That pain never seems to have abated, but eventually she did attain a certain breakthrough, when one of her spiritual directors, a Jesuit missionary from Austria, suggested that her suffering was a partaking in what Christ endured on the cross. Previously, most of the advice from her spiritual directors had suggested she was following the track of St. John of the Cross and other mystics in the Carmelite tradition, where darkness is usually interpreted as only a preparatory, purgative stage, one that would eventually yield to the light of consoling union as the soul progressed in the spiritual life.

What made Teresa’s experiences so baffling, both to her and to her directors, was the chronic nature of her darkness, and therefore apparently not directly correlated to her progress in virtue. But she made a real breakthrough when this Austrian priest suggested that she had indeed attained the final unitive stage, only it was union with Christ’s own darkness on the cross. From this point on, Mother Teresa seemed more at peace (despite her schedule as peripatetic world traveler, which she found extremely burdensome). For now, however dimly, she could see her connection with the redemption won by Jesus on the cross.

This breakthrough becomes most evident not only in the change of tone in her later letters and retreat notes, but above all in this address she gave to her fellow Missionaries of Charity in India on April 1, 1981, where—quite untutored in the intricacies of Pauline soteriology—she spoke in these accents to her sisters:

At the Incarnation Jesus became like us in all things except sin; but at the time of the Passion, He became sin. He took on our sins and that was why He was rejected by the Father. I think that this was the greatest of all the sufferings that He had to endure and the thing He dreaded most in the agony in the Garden. Those words of His on the Cross were the expression of the depth of His loneliness and Passion—that even His own Father didn’t claim Him as His Son. That, despite all His suffering and anguish, His Father did not claim Him as His beloved Son, as He did at the Baptism by St. John the Baptist and at the Transfiguration. You ask “Why?” Because God cannot accept sin and Jesus had taken on sin—He had become sin. Do you connect your vows with this Passion of Jesus? Do you realize that when you accept the vows you accept the same fate of Jesus?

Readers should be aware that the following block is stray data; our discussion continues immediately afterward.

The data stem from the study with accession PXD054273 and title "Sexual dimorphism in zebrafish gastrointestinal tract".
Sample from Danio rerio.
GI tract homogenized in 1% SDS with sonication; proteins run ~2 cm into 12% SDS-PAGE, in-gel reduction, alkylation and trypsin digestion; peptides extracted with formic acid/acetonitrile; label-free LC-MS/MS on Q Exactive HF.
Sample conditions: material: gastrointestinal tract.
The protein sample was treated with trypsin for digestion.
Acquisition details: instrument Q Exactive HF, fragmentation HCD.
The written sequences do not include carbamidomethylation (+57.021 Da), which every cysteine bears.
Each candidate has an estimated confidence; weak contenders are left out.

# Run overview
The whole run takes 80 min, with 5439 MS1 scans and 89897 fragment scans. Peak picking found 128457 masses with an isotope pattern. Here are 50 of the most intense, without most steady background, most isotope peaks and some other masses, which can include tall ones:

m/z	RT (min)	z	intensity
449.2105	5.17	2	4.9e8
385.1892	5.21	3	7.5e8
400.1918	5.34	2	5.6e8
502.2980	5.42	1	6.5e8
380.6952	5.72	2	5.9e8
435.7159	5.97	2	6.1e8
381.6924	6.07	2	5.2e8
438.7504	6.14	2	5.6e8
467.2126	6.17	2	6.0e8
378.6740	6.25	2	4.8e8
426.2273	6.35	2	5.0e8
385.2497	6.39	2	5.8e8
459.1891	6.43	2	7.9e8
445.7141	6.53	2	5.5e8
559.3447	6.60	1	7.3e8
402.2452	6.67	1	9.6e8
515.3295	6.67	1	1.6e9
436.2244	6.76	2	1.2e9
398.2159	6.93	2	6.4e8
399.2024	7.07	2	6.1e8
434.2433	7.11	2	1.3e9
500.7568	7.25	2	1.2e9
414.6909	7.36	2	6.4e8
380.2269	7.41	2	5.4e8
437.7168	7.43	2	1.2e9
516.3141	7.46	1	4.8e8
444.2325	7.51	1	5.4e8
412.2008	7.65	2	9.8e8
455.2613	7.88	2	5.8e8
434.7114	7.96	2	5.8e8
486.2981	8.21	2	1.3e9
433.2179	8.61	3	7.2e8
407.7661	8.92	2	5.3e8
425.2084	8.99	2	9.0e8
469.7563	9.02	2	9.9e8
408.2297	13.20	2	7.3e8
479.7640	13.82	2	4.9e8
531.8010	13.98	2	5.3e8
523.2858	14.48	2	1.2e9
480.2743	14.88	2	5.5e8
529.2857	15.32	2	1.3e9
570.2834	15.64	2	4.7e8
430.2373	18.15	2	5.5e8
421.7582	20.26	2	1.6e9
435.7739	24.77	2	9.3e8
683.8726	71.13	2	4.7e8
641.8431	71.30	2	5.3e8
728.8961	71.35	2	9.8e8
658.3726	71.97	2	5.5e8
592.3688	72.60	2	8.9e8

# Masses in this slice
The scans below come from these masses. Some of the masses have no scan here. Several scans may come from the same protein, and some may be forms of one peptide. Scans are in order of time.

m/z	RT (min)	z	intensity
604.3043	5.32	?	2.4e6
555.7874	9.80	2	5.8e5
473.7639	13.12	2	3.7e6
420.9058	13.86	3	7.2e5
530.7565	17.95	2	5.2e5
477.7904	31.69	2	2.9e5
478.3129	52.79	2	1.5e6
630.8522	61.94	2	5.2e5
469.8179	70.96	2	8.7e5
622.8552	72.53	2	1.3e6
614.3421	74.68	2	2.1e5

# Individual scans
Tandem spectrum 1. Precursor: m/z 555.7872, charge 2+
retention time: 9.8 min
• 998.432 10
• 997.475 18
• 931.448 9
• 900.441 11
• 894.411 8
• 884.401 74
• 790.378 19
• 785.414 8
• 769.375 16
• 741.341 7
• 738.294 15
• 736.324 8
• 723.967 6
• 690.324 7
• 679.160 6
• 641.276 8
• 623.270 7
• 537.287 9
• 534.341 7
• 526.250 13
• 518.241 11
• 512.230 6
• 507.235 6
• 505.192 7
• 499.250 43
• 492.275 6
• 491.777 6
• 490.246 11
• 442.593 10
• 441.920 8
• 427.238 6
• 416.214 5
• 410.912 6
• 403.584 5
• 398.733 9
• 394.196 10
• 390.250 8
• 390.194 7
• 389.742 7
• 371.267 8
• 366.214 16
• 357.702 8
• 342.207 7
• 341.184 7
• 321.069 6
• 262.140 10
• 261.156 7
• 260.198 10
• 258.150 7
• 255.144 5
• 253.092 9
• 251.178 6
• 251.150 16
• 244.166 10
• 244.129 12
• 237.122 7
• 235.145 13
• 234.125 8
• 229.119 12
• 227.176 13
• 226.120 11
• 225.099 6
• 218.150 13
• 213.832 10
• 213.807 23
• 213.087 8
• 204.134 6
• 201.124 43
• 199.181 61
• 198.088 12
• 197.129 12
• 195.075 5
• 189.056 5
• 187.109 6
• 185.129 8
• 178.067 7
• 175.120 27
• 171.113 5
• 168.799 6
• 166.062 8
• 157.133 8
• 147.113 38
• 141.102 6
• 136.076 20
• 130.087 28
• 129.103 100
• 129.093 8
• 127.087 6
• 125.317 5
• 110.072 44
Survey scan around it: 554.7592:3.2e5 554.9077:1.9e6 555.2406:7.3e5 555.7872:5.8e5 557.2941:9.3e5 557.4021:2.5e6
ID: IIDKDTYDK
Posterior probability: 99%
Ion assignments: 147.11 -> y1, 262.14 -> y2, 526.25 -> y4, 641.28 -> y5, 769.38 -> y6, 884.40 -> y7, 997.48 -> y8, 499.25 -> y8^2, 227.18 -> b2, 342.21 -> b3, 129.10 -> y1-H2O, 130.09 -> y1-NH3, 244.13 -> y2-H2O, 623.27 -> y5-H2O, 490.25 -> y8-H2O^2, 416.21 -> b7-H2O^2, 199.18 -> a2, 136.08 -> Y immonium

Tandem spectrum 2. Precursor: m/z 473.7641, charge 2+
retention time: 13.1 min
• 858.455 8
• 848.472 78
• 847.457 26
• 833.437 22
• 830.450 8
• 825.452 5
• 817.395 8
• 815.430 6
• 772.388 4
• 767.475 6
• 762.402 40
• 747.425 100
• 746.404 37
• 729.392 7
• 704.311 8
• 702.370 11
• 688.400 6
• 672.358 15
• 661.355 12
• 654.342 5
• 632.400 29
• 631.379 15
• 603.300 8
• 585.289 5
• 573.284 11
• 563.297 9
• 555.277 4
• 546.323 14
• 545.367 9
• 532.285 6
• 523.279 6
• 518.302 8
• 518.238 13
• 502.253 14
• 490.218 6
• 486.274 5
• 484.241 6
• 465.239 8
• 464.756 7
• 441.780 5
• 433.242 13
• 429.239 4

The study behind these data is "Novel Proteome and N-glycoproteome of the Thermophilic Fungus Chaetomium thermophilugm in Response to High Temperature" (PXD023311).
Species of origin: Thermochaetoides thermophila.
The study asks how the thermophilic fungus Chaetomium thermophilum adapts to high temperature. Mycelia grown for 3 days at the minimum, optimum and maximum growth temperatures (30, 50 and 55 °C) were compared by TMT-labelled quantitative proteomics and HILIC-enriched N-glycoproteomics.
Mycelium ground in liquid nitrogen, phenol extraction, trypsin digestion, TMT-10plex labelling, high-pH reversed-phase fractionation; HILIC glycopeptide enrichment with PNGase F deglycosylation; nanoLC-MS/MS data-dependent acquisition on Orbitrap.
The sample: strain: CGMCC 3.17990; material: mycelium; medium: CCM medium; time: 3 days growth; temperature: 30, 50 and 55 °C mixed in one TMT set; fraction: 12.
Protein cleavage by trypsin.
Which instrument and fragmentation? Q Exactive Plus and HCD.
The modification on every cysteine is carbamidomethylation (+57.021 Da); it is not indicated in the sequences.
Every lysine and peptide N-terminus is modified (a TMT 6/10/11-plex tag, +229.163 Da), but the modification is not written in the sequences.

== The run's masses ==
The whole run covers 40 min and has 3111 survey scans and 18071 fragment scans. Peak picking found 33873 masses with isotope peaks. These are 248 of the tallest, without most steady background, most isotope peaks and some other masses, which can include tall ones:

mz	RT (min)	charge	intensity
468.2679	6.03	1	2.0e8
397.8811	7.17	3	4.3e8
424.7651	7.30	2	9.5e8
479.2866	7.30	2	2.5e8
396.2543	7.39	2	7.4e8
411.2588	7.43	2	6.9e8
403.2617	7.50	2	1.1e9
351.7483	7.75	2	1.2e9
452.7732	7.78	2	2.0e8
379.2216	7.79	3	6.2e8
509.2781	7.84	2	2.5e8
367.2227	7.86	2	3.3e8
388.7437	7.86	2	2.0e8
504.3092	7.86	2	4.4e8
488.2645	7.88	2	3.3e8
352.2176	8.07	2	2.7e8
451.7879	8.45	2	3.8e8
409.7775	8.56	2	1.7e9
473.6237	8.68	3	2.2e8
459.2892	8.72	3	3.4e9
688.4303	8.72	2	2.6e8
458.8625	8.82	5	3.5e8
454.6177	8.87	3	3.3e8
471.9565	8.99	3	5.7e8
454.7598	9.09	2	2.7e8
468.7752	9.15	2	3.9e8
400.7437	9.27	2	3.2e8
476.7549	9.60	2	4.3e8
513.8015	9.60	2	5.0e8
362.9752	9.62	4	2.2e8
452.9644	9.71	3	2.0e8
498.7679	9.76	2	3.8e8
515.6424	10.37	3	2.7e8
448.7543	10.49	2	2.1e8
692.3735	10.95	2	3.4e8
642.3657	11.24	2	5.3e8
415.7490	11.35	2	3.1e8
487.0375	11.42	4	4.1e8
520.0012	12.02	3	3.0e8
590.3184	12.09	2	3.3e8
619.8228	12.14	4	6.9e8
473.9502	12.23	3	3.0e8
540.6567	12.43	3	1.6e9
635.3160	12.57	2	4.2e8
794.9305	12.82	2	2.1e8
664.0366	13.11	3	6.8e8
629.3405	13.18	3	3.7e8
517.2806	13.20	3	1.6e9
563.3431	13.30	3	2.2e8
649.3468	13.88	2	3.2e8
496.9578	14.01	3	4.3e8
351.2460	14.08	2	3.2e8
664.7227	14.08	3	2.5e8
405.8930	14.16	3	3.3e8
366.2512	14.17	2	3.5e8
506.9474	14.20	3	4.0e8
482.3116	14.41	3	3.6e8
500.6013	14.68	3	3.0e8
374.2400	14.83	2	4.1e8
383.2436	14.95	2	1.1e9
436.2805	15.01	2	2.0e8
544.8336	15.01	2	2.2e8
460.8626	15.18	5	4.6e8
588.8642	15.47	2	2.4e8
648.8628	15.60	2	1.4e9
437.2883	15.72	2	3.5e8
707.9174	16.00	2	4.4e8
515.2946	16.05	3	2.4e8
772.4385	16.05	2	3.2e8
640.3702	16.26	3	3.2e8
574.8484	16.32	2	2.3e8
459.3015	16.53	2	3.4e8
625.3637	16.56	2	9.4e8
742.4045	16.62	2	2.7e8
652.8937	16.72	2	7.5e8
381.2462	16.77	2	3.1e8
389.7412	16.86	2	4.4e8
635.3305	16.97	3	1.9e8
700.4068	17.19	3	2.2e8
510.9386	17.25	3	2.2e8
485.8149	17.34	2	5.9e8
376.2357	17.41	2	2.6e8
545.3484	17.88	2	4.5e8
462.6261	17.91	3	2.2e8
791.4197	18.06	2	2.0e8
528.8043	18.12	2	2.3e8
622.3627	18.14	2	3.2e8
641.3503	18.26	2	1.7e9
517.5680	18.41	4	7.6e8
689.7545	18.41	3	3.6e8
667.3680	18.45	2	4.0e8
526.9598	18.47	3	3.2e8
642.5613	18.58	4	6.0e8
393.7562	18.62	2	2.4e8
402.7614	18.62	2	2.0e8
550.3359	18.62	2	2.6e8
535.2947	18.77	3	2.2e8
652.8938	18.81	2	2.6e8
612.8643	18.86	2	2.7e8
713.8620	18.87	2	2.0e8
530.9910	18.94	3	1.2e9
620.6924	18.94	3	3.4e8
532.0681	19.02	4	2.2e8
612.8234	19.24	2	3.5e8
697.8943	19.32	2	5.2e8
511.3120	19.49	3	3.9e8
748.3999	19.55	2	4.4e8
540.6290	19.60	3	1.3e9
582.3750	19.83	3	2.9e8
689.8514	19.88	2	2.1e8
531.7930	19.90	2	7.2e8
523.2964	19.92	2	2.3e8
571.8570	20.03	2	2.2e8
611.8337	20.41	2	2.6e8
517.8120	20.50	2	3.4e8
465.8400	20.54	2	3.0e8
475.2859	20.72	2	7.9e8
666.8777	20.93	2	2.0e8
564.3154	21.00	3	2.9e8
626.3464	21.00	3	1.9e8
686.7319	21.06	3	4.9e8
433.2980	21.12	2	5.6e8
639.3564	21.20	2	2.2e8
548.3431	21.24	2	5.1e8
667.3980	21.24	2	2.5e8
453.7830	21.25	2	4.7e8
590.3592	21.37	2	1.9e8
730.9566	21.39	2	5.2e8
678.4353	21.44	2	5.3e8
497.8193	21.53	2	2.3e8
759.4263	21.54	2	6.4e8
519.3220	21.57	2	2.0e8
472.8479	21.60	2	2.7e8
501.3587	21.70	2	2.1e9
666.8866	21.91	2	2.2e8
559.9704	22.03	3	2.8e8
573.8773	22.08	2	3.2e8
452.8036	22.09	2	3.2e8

According to Fr. Kolodiejchuk’s interpretation (a point often missed even among the most vocal defenders of his book, and certainly entirely missed by atheist kibitzers), Mother Teresa’s darkness was a direct result of the actions of Jesus on her soul. She first felt the call to leave her original order, the Sisters of Loreto, and establish a new order, the Missionaries of Charity, when she heard the voice of Jesus say, “I thirst.” That is, he thirsted in the poor; and when in obedience to him, she turned to the destitute to slake that thirst, she became Christ’s own chosen instrument, living out the same reparative suffering that had already brought redemption to the world—but which now has to be continued by the members of his Body, the Church.

In other words, to understand the reality of her experience of darkness, one must turn, yet again, to St. Paul, who said: “I fill up in my flesh what is still lacking in regard to Christ’s afflictions, for the sake of his Body” (Col. 1:24). Thus, far from representing a temptation to infidelity, Mother Teresa’s darkness was the truest indication of her fidelity to Christ and to his ongoing work of redeeming the world, mediated through the suffering members of his Church. No wonder, then, that, except for a few captious and frightened atheists, the world—and not just Catholics—has so quickly and readily recognized her as a saint. Because she is one.

Edward T. Oakes, S.J., teaches theology at the University of St. Mary of the Lake, the seminary for the archdiocese of Chicago in Mundelein, Illinois.